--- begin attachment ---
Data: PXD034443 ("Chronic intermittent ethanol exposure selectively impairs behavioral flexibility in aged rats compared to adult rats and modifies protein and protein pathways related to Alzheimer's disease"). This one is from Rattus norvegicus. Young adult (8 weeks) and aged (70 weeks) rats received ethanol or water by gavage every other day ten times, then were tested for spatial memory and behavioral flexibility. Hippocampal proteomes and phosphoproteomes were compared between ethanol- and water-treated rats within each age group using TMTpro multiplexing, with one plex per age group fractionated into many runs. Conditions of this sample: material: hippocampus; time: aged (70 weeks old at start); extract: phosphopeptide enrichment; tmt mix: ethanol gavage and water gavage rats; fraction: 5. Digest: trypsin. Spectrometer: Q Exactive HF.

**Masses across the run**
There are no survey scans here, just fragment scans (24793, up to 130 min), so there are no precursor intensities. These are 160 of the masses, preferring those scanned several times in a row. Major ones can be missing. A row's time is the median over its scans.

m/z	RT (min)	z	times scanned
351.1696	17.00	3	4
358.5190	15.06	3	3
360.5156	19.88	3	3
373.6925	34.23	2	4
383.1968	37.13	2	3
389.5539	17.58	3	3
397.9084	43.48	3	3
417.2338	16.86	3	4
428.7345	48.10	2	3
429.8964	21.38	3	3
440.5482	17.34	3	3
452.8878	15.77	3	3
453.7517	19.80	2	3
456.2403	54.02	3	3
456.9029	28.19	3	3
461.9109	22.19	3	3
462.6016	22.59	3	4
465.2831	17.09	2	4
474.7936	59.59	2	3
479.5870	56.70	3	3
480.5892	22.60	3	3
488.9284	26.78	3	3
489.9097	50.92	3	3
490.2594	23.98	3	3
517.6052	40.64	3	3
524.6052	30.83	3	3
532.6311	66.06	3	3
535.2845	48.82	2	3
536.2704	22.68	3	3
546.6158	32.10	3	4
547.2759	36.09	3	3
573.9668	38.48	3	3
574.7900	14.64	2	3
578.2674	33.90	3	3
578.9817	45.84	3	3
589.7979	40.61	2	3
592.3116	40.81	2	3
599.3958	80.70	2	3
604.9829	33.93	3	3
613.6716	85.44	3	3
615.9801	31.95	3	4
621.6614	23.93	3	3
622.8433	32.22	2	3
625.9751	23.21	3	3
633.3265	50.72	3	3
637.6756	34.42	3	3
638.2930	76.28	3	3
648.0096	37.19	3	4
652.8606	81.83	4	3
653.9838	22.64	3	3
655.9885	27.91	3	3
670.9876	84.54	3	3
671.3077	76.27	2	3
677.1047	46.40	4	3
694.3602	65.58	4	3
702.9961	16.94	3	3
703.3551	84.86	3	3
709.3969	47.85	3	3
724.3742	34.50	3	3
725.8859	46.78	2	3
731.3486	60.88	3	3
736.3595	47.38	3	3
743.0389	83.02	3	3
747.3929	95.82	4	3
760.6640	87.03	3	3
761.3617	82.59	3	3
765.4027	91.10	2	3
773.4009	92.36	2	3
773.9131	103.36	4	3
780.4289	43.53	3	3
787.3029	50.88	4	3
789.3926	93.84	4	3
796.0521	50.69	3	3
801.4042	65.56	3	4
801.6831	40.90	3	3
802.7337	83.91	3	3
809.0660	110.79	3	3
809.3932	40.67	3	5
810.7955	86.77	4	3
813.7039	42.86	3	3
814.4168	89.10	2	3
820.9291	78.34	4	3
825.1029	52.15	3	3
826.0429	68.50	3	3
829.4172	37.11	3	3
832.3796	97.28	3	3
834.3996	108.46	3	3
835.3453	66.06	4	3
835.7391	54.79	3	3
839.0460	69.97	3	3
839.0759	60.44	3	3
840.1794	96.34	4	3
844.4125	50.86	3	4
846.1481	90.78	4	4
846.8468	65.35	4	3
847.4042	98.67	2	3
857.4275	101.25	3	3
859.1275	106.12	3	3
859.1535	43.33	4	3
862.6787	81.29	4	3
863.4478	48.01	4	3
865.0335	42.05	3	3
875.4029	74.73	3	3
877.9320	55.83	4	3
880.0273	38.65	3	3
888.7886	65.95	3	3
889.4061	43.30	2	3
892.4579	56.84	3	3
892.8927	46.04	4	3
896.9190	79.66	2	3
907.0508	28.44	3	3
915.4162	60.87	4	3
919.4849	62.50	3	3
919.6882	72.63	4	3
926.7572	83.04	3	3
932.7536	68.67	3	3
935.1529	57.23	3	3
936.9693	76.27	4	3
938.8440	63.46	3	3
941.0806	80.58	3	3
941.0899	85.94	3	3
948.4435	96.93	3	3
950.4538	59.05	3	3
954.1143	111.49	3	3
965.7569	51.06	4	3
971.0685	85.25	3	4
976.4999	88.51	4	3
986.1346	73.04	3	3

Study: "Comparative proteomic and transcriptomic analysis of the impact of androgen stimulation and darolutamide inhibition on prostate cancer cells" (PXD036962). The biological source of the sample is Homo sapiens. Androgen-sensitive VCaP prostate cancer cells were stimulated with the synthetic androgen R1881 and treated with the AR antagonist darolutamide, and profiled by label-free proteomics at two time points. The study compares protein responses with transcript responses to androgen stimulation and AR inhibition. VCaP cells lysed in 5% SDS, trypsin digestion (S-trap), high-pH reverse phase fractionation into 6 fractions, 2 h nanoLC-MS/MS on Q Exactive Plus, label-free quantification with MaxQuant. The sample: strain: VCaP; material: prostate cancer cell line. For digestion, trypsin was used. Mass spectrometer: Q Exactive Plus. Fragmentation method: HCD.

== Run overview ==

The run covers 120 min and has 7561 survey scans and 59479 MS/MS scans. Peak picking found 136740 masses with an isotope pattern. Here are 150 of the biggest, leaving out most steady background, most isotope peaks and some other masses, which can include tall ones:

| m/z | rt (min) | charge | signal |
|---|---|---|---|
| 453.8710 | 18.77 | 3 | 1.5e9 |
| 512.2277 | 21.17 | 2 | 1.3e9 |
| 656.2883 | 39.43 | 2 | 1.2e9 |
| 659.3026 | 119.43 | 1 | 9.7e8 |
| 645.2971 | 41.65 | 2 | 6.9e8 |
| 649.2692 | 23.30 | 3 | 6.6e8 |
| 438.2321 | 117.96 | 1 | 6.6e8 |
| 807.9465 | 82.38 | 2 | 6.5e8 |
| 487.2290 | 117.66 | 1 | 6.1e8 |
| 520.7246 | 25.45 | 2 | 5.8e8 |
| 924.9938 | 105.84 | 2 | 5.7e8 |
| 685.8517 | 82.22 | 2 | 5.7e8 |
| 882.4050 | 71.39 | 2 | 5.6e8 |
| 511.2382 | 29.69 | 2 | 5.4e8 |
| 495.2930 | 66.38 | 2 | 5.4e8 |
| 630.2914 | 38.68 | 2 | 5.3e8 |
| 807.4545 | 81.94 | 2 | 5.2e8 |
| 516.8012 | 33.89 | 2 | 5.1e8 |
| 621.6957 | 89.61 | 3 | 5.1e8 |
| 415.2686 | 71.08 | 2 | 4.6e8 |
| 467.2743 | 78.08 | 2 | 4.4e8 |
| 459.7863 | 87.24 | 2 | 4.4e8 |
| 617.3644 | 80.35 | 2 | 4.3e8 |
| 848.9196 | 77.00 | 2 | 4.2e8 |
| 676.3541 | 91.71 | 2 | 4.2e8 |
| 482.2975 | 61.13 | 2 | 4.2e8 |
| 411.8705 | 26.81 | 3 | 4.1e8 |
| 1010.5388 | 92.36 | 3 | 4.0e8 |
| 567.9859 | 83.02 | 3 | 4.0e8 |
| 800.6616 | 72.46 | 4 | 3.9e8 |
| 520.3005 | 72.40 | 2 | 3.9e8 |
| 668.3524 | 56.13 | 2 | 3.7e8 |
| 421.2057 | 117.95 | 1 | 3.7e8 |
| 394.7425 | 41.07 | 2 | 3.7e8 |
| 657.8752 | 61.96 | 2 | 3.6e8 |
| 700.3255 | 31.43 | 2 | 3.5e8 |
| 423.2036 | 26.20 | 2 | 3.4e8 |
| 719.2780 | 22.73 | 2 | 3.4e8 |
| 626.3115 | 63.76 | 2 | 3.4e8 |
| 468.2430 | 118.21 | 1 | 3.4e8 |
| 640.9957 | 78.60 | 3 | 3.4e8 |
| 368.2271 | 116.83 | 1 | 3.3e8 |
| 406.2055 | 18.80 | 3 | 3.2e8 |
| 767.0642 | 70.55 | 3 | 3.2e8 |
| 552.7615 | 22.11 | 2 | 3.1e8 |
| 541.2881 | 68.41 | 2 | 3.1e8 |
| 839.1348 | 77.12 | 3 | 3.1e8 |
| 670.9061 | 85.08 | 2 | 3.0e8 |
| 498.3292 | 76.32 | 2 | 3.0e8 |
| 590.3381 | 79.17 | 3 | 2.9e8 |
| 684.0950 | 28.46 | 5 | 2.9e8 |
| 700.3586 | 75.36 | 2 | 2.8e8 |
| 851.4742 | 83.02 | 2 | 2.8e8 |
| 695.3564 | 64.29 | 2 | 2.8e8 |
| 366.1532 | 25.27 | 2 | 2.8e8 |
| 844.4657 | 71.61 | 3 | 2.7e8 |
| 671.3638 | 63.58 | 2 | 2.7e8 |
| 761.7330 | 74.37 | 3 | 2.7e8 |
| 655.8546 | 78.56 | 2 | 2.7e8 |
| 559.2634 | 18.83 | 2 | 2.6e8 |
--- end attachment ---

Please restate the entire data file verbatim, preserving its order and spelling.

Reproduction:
Data: PXD034443 ("Chronic intermittent ethanol exposure selectively impairs behavioral flexibility in aged rats compared to adult rats and modifies protein and protein pathways related to Alzheimer's disease"). This one is from Rattus norvegicus. Young adult (8 weeks) and aged (70 weeks) rats received ethanol or water by gavage every other day ten times, then were tested for spatial memory and behavioral flexibility. Hippocampal proteomes and phosphoproteomes were compared between ethanol- and water-treated rats within each age group using TMTpro multiplexing, with one plex per age group fractionated into many runs. Conditions of this sample: material: hippocampus; time: aged (70 weeks old at start); extract: phosphopeptide enrichment; tmt mix: ethanol gavage and water gavage rats; fraction: 5. Digest: trypsin. Spectrometer: Q Exactive HF.

**Masses across the run**
There are no survey scans here, just fragment scans (24793, up to 130 min), so there are no precursor intensities. These are 160 of the masses, preferring those scanned several times in a row. Major ones can be missing. A row's time is the median over its scans.

m/z	RT (min)	z	times scanned
351.1696	17.00	3	4
358.5190	15.06	3	3
360.5156	19.88	3	3
373.6925	34.23	2	4
383.1968	37.13	2	3
389.5539	17.58	3	3
397.9084	43.48	3	3
417.2338	16.86	3	4
428.7345	48.10	2	3
429.8964	21.38	3	3
440.5482	17.34	3	3
452.8878	15.77	3	3
453.7517	19.80	2	3
456.2403	54.02	3	3
456.9029	28.19	3	3
461.9109	22.19	3	3
462.6016	22.59	3	4
465.2831	17.09	2	4
474.7936	59.59	2	3
479.5870	56.70	3	3
480.5892	22.60	3	3
488.9284	26.78	3	3
489.9097	50.92	3	3
490.2594	23.98	3	3
517.6052	40.64	3	3
524.6052	30.83	3	3
532.6311	66.06	3	3
535.2845	48.82	2	3
536.2704	22.68	3	3
546.6158	32.10	3	4
547.2759	36.09	3	3
573.9668	38.48	3	3
574.7900	14.64	2	3
578.2674	33.90	3	3
578.9817	45.84	3	3
589.7979	40.61	2	3
592.3116	40.81	2	3
599.3958	80.70	2	3
604.9829	33.93	3	3
613.6716	85.44	3	3
615.9801	31.95	3	4
621.6614	23.93	3	3
622.8433	32.22	2	3
625.9751	23.21	3	3
633.3265	50.72	3	3
637.6756	34.42	3	3
638.2930	76.28	3	3
648.0096	37.19	3	4
652.8606	81.83	4	3
653.9838	22.64	3	3
655.9885	27.91	3	3
670.9876	84.54	3	3
671.3077	76.27	2	3
677.1047	46.40	4	3
694.3602	65.58	4	3
702.9961	16.94	3	3
703.3551	84.86	3	3
709.3969	47.85	3	3
724.3742	34.50	3	3
725.8859	46.78	2	3
731.3486	60.88	3	3
736.3595	47.38	3	3
743.0389	83.02	3	3
747.3929	95.82	4	3
760.6640	87.03	3	3
761.3617	82.59	3	3
765.4027	91.10	2	3
773.4009	92.36	2	3
773.9131	103.36	4	3
780.4289	43.53	3	3
787.3029	50.88	4	3
789.3926	93.84	4	3
796.0521	50.69	3	3
801.4042	65.56	3	4
801.6831	40.90	3	3
802.7337	83.91	3	3
809.0660	110.79	3	3
809.3932	40.67	3	5
810.7955	86.77	4	3
813.7039	42.86	3	3
814.4168	89.10	2	3
820.9291	78.34	4	3
825.1029	52.15	3	3
826.0429	68.50	3	3
829.4172	37.11	3	3
832.3796	97.28	3	3
834.3996	108.46	3	3
835.3453	66.06	4	3
835.7391	54.79	3	3
839.0460	69.97	3	3
839.0759	60.44	3	3
840.1794	96.34	4	3
844.4125	50.86	3	4
846.1481	90.78	4	4
846.8468	65.35	4	3
847.4042	98.67	2	3
857.4275	101.25	3	3
859.1275	106.12	3	3
859.1535	43.33	4	3
862.6787	81.29	4	3
863.4478	48.01	4	3
865.0335	42.05	3	3
875.4029	74.73	3	3
877.9320	55.83	4	3
880.0273	38.65	3	3
888.7886	65.95	3	3
889.4061	43.30	2	3
892.4579	56.84	3	3
892.8927	46.04	4	3
896.9190	79.66	2	3
907.0508	28.44	3	3
915.4162	60.87	4	3
919.4849	62.50	3	3
919.6882	72.63	4	3
926.7572	83.04	3	3
932.7536	68.67	3	3
935.1529	57.23	3	3
936.9693	76.27	4	3
938.8440	63.46	3	3
941.0806	80.58	3	3
941.0899	85.94	3	3
948.4435	96.93	3	3
950.4538	59.05	3	3
954.1143	111.49	3	3
965.7569	51.06	4	3
971.0685	85.25	3	4
976.4999	88.51	4	3
986.1346	73.04	3	3

Study: "Comparative proteomic and transcriptomic analysis of the impact of androgen stimulation and darolutamide inhibition on prostate cancer cells" (PXD036962). The biological source of the sample is Homo sapiens. Androgen-sensitive VCaP prostate cancer cells were stimulated with the synthetic androgen R1881 and treated with the AR antagonist darolutamide, and profiled by label-free proteomics at two time points. The study compares protein responses with transcript responses to androgen stimulation and AR inhibition. VCaP cells lysed in 5% SDS, trypsin digestion (S-trap), high-pH reverse phase fractionation into 6 fractions, 2 h nanoLC-MS/MS on Q Exactive Plus, label-free quantification with MaxQuant. The sample: strain: VCaP; material: prostate cancer cell line. For digestion, trypsin was used. Mass spectrometer: Q Exactive Plus. Fragmentation method: HCD.

== Run overview ==

The run covers 120 min and has 7561 survey scans and 59479 MS/MS scans. Peak picking found 136740 masses with an isotope pattern. Here are 150 of the biggest, leaving out most steady background, most isotope peaks and some other masses, which can include tall ones:

| m/z | rt (min) | charge | signal |
|---|---|---|---|
| 453.8710 | 18.77 | 3 | 1.5e9 |
| 512.2277 | 21.17 | 2 | 1.3e9 |
| 656.2883 | 39.43 | 2 | 1.2e9 |
| 659.3026 | 119.43 | 1 | 9.7e8 |
| 645.2971 | 41.65 | 2 | 6.9e8 |
| 649.2692 | 23.30 | 3 | 6.6e8 |
| 438.2321 | 117.96 | 1 | 6.6e8 |
| 807.9465 | 82.38 | 2 | 6.5e8 |
| 487.2290 | 117.66 | 1 | 6.1e8 |
| 520.7246 | 25.45 | 2 | 5.8e8 |
| 924.9938 | 105.84 | 2 | 5.7e8 |
| 685.8517 | 82.22 | 2 | 5.7e8 |
| 882.4050 | 71.39 | 2 | 5.6e8 |
| 511.2382 | 29.69 | 2 | 5.4e8 |
| 495.2930 | 66.38 | 2 | 5.4e8 |
| 630.2914 | 38.68 | 2 | 5.3e8 |
| 807.4545 | 81.94 | 2 | 5.2e8 |
| 516.8012 | 33.89 | 2 | 5.1e8 |
| 621.6957 | 89.61 | 3 | 5.1e8 |
| 415.2686 | 71.08 | 2 | 4.6e8 |
| 467.2743 | 78.08 | 2 | 4.4e8 |
| 459.7863 | 87.24 | 2 | 4.4e8 |
| 617.3644 | 80.35 | 2 | 4.3e8 |
| 848.9196 | 77.00 | 2 | 4.2e8 |
| 676.3541 | 91.71 | 2 | 4.2e8 |
| 482.2975 | 61.13 | 2 | 4.2e8 |
| 411.8705 | 26.81 | 3 | 4.1e8 |
| 1010.5388 | 92.36 | 3 | 4.0e8 |
| 567.9859 | 83.02 | 3 | 4.0e8 |
| 800.6616 | 72.46 | 4 | 3.9e8 |
| 520.3005 | 72.40 | 2 | 3.9e8 |
| 668.3524 | 56.13 | 2 | 3.7e8 |
| 421.2057 | 117.95 | 1 | 3.7e8 |
| 394.7425 | 41.07 | 2 | 3.7e8 |
| 657.8752 | 61.96 | 2 | 3.6e8 |
| 700.3255 | 31.43 | 2 | 3.5e8 |
| 423.2036 | 26.20 | 2 | 3.4e8 |
| 719.2780 | 22.73 | 2 | 3.4e8 |
| 626.3115 | 63.76 | 2 | 3.4e8 |
| 468.2430 | 118.21 | 1 | 3.4e8 |
| 640.9957 | 78.60 | 3 | 3.4e8 |
| 368.2271 | 116.83 | 1 | 3.3e8 |
| 406.2055 | 18.80 | 3 | 3.2e8 |
| 767.0642 | 70.55 | 3 | 3.2e8 |
| 552.7615 | 22.11 | 2 | 3.1e8 |
| 541.2881 | 68.41 | 2 | 3.1e8 |
| 839.1348 | 77.12 | 3 | 3.1e8 |
| 670.9061 | 85.08 | 2 | 3.0e8 |
| 498.3292 | 76.32 | 2 | 3.0e8 |
| 590.3381 | 79.17 | 3 | 2.9e8 |
| 684.0950 | 28.46 | 5 | 2.9e8 |
| 700.3586 | 75.36 | 2 | 2.8e8 |
| 851.4742 | 83.02 | 2 | 2.8e8 |
| 695.3564 | 64.29 | 2 | 2.8e8 |
| 366.1532 | 25.27 | 2 | 2.8e8 |
| 844.4657 | 71.61 | 3 | 2.7e8 |
| 671.3638 | 63.58 | 2 | 2.7e8 |
| 761.7330 | 74.37 | 3 | 2.7e8 |
| 655.8546 | 78.56 | 2 | 2.7e8 |
| 559.2634 | 18.83 | 2 | 2.6e8 |